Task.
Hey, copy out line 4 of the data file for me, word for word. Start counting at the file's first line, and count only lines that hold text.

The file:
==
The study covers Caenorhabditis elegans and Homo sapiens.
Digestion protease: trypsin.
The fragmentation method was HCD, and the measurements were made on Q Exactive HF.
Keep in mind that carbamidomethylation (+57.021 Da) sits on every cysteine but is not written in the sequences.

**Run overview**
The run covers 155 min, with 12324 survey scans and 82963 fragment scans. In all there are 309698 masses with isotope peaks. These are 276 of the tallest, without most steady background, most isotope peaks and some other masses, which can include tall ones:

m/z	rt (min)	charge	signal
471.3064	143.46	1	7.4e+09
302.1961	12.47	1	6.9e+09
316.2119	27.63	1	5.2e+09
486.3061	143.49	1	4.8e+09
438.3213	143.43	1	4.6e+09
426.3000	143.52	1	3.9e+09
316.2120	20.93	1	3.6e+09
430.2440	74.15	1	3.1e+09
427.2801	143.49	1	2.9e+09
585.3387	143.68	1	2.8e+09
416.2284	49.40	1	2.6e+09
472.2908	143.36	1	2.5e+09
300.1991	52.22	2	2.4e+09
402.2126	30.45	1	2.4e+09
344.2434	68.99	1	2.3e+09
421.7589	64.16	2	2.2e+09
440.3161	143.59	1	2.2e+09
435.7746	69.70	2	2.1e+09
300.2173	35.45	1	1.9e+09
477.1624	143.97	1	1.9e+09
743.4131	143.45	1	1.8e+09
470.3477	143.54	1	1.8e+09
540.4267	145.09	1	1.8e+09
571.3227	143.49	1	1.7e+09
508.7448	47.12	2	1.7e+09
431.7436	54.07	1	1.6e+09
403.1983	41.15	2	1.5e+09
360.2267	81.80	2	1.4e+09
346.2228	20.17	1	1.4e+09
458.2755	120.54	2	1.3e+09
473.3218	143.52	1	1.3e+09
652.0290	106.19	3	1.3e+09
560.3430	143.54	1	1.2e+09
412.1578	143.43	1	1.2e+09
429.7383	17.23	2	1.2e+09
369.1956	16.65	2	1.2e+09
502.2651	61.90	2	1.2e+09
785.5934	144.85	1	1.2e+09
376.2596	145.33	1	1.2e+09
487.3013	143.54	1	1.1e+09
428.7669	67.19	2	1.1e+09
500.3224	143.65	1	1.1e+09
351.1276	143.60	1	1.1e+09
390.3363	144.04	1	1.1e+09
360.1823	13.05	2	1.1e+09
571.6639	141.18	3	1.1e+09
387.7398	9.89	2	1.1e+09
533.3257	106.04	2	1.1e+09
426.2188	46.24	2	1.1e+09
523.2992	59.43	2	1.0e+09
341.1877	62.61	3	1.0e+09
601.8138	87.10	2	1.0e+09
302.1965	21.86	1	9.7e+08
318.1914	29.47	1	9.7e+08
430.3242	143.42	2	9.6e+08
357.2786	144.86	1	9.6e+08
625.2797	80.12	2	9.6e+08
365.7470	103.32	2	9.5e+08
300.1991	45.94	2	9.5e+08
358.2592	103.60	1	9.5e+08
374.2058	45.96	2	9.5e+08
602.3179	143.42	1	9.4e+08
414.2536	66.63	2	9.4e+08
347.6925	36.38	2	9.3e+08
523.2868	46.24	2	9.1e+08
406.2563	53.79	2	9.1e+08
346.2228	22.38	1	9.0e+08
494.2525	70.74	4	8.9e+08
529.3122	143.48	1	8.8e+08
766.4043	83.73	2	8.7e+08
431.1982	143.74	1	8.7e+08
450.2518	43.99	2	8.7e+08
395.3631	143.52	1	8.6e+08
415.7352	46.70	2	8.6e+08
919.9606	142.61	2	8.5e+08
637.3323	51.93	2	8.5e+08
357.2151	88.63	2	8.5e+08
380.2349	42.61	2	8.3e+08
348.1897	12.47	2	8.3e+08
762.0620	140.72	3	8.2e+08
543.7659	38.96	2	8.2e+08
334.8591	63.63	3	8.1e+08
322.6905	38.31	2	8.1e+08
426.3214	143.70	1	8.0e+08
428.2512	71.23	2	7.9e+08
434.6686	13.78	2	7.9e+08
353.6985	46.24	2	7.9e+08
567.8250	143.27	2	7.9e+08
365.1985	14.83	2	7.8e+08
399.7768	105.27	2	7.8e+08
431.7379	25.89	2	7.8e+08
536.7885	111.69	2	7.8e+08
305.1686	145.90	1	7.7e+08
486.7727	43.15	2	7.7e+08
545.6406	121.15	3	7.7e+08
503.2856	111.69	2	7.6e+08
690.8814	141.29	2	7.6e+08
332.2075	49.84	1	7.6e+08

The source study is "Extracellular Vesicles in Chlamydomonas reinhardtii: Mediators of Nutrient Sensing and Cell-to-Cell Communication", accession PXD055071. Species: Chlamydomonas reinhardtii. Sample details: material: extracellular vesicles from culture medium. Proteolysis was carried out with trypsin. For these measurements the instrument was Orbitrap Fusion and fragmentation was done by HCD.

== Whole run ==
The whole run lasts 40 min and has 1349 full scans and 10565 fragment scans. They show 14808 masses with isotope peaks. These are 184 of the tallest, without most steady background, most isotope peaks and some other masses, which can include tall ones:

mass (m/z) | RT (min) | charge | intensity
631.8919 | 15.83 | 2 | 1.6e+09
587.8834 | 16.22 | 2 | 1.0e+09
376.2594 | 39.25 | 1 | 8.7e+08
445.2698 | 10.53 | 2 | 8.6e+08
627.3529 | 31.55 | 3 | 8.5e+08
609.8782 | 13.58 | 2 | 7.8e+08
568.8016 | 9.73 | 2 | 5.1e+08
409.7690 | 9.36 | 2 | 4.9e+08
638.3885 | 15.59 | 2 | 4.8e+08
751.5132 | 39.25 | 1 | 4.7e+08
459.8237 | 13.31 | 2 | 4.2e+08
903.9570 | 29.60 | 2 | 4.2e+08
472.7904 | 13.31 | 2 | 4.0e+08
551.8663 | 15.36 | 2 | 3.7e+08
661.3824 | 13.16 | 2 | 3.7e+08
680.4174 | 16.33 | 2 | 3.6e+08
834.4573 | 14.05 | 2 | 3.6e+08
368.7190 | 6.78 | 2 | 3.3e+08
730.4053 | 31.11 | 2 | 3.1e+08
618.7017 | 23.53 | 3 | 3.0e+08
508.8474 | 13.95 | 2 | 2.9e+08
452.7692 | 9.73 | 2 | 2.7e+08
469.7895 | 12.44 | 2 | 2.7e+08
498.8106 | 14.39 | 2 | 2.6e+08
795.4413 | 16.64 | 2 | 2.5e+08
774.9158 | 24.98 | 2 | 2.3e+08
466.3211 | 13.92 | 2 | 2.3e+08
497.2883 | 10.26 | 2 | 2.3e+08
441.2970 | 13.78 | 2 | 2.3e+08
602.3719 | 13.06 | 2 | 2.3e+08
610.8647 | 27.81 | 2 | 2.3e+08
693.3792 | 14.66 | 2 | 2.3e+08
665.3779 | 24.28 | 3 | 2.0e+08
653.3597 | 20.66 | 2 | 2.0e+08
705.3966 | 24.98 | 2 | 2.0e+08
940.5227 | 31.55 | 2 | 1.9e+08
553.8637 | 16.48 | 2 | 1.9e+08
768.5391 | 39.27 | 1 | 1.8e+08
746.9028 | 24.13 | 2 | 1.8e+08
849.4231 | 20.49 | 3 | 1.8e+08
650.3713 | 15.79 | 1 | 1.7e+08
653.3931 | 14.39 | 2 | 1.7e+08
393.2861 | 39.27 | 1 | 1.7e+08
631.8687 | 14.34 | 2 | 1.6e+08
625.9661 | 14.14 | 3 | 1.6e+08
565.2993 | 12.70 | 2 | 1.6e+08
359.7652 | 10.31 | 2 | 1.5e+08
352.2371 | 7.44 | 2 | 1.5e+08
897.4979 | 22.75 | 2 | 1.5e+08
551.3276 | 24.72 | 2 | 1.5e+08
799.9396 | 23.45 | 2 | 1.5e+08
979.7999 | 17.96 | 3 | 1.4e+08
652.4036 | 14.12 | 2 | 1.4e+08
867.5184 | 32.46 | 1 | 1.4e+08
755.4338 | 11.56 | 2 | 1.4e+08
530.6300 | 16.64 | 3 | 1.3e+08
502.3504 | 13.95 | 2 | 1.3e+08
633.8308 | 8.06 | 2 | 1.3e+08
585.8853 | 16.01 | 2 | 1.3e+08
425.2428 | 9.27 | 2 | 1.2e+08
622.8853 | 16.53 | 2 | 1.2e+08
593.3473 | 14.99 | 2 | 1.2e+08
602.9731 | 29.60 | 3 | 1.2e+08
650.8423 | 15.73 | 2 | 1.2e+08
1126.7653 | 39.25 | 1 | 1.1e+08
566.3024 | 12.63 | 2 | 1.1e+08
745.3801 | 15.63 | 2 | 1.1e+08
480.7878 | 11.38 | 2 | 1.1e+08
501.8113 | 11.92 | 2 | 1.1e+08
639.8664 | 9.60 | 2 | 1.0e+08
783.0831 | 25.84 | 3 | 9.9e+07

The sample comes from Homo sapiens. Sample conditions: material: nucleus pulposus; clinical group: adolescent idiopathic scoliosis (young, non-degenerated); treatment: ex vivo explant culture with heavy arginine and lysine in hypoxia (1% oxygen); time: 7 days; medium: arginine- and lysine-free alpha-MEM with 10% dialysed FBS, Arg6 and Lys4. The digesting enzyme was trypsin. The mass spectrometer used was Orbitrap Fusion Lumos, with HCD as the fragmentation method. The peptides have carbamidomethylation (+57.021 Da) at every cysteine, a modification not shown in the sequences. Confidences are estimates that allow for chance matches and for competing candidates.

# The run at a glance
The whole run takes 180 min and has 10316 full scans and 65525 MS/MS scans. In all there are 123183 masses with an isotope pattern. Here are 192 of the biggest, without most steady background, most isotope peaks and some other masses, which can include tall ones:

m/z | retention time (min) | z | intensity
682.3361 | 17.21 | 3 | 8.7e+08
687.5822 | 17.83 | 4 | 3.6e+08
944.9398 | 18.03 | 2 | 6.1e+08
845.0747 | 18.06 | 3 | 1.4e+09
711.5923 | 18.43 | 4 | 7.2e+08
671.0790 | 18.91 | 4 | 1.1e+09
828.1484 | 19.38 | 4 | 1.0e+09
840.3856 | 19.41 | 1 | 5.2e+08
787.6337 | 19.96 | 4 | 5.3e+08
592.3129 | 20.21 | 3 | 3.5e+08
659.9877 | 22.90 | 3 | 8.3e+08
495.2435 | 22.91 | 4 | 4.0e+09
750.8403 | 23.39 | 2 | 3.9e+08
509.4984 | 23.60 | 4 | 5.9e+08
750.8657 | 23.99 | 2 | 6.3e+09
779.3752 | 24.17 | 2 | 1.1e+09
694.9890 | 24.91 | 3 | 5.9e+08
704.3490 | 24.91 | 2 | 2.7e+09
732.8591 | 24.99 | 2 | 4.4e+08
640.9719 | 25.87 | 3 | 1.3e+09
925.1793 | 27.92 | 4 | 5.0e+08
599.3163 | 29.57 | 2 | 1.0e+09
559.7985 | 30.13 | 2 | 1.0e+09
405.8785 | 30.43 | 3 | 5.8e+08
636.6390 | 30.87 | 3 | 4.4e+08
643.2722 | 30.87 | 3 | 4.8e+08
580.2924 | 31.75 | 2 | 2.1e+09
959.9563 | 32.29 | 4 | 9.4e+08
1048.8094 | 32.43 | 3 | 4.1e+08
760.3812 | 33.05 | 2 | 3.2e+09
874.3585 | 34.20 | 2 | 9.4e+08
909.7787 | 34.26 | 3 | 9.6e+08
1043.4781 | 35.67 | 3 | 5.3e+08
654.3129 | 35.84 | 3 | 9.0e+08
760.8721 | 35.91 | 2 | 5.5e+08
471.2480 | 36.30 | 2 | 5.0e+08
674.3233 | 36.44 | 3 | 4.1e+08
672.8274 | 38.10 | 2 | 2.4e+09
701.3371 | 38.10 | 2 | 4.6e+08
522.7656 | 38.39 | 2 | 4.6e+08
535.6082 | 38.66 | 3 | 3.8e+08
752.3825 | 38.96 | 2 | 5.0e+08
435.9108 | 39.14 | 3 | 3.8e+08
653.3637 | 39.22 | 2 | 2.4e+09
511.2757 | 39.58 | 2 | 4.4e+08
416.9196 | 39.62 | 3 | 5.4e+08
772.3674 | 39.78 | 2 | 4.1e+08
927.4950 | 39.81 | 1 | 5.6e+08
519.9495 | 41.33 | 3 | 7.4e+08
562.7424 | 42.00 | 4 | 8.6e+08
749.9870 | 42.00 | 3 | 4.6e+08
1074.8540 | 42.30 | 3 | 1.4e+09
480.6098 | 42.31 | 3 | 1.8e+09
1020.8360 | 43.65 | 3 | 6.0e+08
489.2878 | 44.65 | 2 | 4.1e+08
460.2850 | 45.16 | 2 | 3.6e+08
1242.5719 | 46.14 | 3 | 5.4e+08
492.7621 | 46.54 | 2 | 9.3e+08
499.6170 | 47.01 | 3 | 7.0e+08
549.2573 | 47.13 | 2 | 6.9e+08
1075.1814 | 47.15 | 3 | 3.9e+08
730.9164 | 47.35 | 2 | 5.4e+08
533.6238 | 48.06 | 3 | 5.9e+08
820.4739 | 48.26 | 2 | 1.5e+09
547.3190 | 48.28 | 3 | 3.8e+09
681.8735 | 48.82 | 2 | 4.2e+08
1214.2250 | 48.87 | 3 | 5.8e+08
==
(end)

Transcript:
Keep in mind that carbamidomethylation (+57.021 Da) sits on every cysteine but is not written in the sequences.